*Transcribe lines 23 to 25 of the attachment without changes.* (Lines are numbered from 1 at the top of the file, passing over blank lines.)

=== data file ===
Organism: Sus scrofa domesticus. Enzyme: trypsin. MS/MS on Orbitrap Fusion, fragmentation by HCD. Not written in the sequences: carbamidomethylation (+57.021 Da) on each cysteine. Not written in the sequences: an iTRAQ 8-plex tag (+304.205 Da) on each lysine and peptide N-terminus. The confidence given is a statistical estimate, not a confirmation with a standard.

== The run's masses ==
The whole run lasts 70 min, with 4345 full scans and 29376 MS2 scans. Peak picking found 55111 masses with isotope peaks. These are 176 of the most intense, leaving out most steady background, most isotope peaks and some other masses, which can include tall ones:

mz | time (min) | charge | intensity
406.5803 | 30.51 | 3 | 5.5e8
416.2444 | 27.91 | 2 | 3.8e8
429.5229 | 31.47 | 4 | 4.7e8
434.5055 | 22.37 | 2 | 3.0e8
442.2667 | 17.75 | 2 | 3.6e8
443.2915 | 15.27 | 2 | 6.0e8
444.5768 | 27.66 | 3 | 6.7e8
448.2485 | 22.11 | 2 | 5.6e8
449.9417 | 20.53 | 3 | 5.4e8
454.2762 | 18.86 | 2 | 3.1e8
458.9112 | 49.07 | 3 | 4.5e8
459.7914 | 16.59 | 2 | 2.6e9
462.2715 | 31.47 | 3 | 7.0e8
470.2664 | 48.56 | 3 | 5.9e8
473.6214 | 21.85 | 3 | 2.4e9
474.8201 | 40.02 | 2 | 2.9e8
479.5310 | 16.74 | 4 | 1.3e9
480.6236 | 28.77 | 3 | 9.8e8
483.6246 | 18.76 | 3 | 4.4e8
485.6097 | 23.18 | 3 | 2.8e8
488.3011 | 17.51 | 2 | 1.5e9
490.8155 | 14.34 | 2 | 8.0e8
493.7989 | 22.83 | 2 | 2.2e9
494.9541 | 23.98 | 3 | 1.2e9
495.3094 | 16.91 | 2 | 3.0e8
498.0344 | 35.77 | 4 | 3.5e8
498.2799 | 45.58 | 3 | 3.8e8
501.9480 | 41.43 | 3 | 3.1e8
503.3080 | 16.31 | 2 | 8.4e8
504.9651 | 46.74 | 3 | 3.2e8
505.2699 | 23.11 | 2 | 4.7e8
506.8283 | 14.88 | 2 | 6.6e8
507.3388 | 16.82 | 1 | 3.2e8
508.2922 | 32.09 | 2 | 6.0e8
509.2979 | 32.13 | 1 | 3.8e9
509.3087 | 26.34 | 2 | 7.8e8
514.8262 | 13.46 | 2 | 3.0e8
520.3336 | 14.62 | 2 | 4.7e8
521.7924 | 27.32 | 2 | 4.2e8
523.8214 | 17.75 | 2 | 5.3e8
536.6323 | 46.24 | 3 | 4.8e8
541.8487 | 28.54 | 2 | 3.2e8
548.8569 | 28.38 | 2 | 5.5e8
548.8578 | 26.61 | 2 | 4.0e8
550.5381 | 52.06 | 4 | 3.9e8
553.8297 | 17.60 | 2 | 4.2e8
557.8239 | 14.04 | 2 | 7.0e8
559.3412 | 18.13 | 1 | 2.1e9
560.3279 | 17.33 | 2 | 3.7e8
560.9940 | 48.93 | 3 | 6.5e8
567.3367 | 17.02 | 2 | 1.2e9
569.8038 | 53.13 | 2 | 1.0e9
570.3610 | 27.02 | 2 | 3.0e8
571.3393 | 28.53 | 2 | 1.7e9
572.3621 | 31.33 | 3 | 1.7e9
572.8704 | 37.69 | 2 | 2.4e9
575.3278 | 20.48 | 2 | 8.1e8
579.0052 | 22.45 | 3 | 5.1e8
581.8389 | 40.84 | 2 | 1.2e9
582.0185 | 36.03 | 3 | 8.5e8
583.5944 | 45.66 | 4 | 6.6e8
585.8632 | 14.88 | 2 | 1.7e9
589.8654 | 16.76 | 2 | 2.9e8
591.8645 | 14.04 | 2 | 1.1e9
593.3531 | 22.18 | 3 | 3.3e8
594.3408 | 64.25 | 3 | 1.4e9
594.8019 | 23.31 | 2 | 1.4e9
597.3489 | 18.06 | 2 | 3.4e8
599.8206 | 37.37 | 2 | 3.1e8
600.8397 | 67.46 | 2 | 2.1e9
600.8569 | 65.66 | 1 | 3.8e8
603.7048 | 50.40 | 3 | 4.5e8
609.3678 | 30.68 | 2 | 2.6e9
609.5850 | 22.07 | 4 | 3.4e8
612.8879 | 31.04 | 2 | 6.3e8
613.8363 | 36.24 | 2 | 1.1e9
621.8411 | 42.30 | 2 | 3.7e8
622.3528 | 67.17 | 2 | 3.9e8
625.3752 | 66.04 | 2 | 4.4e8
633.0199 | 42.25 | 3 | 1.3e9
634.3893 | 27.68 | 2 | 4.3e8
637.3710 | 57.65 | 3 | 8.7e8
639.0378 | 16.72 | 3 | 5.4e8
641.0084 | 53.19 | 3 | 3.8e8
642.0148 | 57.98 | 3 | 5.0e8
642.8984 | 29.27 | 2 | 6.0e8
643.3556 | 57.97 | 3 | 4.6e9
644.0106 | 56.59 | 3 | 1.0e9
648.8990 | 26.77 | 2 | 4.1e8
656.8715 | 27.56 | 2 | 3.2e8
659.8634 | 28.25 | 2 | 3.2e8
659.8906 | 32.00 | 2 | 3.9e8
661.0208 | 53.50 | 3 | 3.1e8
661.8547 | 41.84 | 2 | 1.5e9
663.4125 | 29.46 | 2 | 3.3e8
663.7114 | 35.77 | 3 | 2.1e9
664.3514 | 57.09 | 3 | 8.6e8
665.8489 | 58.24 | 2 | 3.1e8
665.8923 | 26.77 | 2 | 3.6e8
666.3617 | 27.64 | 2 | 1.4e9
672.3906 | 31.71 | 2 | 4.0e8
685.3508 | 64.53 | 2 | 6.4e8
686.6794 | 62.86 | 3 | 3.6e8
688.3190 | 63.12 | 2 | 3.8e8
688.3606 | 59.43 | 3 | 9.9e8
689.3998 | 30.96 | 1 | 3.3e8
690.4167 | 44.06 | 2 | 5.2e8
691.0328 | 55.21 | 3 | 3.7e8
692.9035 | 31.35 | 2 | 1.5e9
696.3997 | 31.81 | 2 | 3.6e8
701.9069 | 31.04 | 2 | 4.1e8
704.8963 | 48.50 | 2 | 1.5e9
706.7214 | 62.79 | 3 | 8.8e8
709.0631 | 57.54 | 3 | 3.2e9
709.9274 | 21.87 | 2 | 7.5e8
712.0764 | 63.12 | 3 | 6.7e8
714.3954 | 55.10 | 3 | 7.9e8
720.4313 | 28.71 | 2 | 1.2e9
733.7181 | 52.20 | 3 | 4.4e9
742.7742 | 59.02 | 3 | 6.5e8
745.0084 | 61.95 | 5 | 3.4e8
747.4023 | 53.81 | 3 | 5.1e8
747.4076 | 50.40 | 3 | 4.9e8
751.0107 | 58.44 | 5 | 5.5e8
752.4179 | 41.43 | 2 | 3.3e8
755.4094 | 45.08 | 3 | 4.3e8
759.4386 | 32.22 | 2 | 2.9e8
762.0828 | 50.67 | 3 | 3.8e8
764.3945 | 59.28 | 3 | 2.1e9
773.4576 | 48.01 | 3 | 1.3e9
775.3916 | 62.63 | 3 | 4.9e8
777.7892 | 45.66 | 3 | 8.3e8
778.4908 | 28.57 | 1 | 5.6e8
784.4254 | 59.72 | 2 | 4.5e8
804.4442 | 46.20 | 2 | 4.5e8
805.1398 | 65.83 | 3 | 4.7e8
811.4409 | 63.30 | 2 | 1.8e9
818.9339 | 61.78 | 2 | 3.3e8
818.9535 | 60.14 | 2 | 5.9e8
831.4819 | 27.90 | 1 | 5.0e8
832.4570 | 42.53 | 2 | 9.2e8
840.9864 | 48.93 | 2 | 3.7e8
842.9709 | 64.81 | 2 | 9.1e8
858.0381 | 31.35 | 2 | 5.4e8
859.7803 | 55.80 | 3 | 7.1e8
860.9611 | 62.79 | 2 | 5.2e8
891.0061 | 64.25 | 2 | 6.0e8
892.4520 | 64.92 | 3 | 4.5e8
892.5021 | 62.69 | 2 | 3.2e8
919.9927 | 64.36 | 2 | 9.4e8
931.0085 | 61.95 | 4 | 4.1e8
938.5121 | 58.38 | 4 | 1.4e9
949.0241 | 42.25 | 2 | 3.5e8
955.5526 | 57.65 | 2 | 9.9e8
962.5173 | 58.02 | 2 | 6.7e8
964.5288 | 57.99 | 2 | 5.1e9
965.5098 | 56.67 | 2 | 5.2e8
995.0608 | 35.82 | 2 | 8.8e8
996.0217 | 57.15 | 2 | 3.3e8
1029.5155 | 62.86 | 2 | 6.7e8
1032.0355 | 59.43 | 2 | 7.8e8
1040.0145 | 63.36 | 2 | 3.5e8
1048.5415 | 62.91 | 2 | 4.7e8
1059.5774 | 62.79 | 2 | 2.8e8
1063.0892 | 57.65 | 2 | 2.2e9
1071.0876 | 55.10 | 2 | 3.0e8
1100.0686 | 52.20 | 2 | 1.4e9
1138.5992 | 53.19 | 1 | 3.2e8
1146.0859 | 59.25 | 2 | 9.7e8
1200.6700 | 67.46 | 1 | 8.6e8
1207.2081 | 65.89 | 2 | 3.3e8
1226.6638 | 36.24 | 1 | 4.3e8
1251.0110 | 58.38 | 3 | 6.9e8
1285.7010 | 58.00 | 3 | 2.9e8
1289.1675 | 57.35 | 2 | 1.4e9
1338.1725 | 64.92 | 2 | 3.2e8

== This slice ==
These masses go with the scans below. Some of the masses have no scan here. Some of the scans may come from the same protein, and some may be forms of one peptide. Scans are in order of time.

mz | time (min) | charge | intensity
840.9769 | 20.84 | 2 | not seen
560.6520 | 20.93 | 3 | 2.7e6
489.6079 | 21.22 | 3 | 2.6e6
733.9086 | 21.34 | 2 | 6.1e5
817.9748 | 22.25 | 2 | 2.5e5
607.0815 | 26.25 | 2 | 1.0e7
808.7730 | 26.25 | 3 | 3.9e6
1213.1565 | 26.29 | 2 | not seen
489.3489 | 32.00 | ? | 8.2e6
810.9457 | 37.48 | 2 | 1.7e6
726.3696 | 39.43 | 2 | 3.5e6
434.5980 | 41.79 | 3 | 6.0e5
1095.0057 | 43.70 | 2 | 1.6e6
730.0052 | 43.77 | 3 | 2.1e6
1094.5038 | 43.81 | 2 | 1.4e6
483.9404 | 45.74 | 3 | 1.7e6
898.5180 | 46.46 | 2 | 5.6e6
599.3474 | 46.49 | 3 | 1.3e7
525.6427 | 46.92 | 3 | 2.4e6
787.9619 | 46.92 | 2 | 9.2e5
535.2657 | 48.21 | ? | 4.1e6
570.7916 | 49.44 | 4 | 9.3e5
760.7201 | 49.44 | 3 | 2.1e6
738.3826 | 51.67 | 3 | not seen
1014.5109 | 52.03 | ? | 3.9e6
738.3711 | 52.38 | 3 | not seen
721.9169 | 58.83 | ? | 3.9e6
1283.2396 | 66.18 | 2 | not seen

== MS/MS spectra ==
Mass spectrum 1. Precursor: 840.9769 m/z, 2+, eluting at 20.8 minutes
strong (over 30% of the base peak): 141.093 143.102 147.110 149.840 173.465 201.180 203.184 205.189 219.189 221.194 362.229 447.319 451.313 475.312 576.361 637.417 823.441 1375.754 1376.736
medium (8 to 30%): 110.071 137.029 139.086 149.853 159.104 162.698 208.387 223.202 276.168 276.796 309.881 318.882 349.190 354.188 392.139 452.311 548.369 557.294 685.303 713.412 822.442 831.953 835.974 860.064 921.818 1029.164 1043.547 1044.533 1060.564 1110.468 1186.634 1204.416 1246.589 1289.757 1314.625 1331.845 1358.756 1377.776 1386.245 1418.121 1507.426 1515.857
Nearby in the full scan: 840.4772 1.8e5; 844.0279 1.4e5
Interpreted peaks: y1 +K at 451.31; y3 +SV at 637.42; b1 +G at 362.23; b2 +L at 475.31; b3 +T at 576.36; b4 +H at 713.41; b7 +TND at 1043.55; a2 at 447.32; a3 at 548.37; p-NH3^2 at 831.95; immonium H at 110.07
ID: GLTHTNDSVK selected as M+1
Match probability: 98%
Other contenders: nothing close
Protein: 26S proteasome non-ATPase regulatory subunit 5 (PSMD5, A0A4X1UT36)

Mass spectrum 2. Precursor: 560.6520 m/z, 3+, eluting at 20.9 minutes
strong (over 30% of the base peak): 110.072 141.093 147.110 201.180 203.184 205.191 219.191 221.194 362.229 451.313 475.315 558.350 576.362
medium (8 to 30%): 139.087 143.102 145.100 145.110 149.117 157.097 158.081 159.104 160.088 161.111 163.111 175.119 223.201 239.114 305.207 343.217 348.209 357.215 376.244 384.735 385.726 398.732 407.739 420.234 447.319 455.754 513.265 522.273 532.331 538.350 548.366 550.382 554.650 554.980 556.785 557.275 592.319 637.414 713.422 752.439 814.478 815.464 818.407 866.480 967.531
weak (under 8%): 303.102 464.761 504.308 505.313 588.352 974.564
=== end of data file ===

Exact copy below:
483.6246 | 18.76 | 3 | 4.4e8
485.6097 | 23.18 | 3 | 2.8e8
488.3011 | 17.51 | 2 | 1.5e9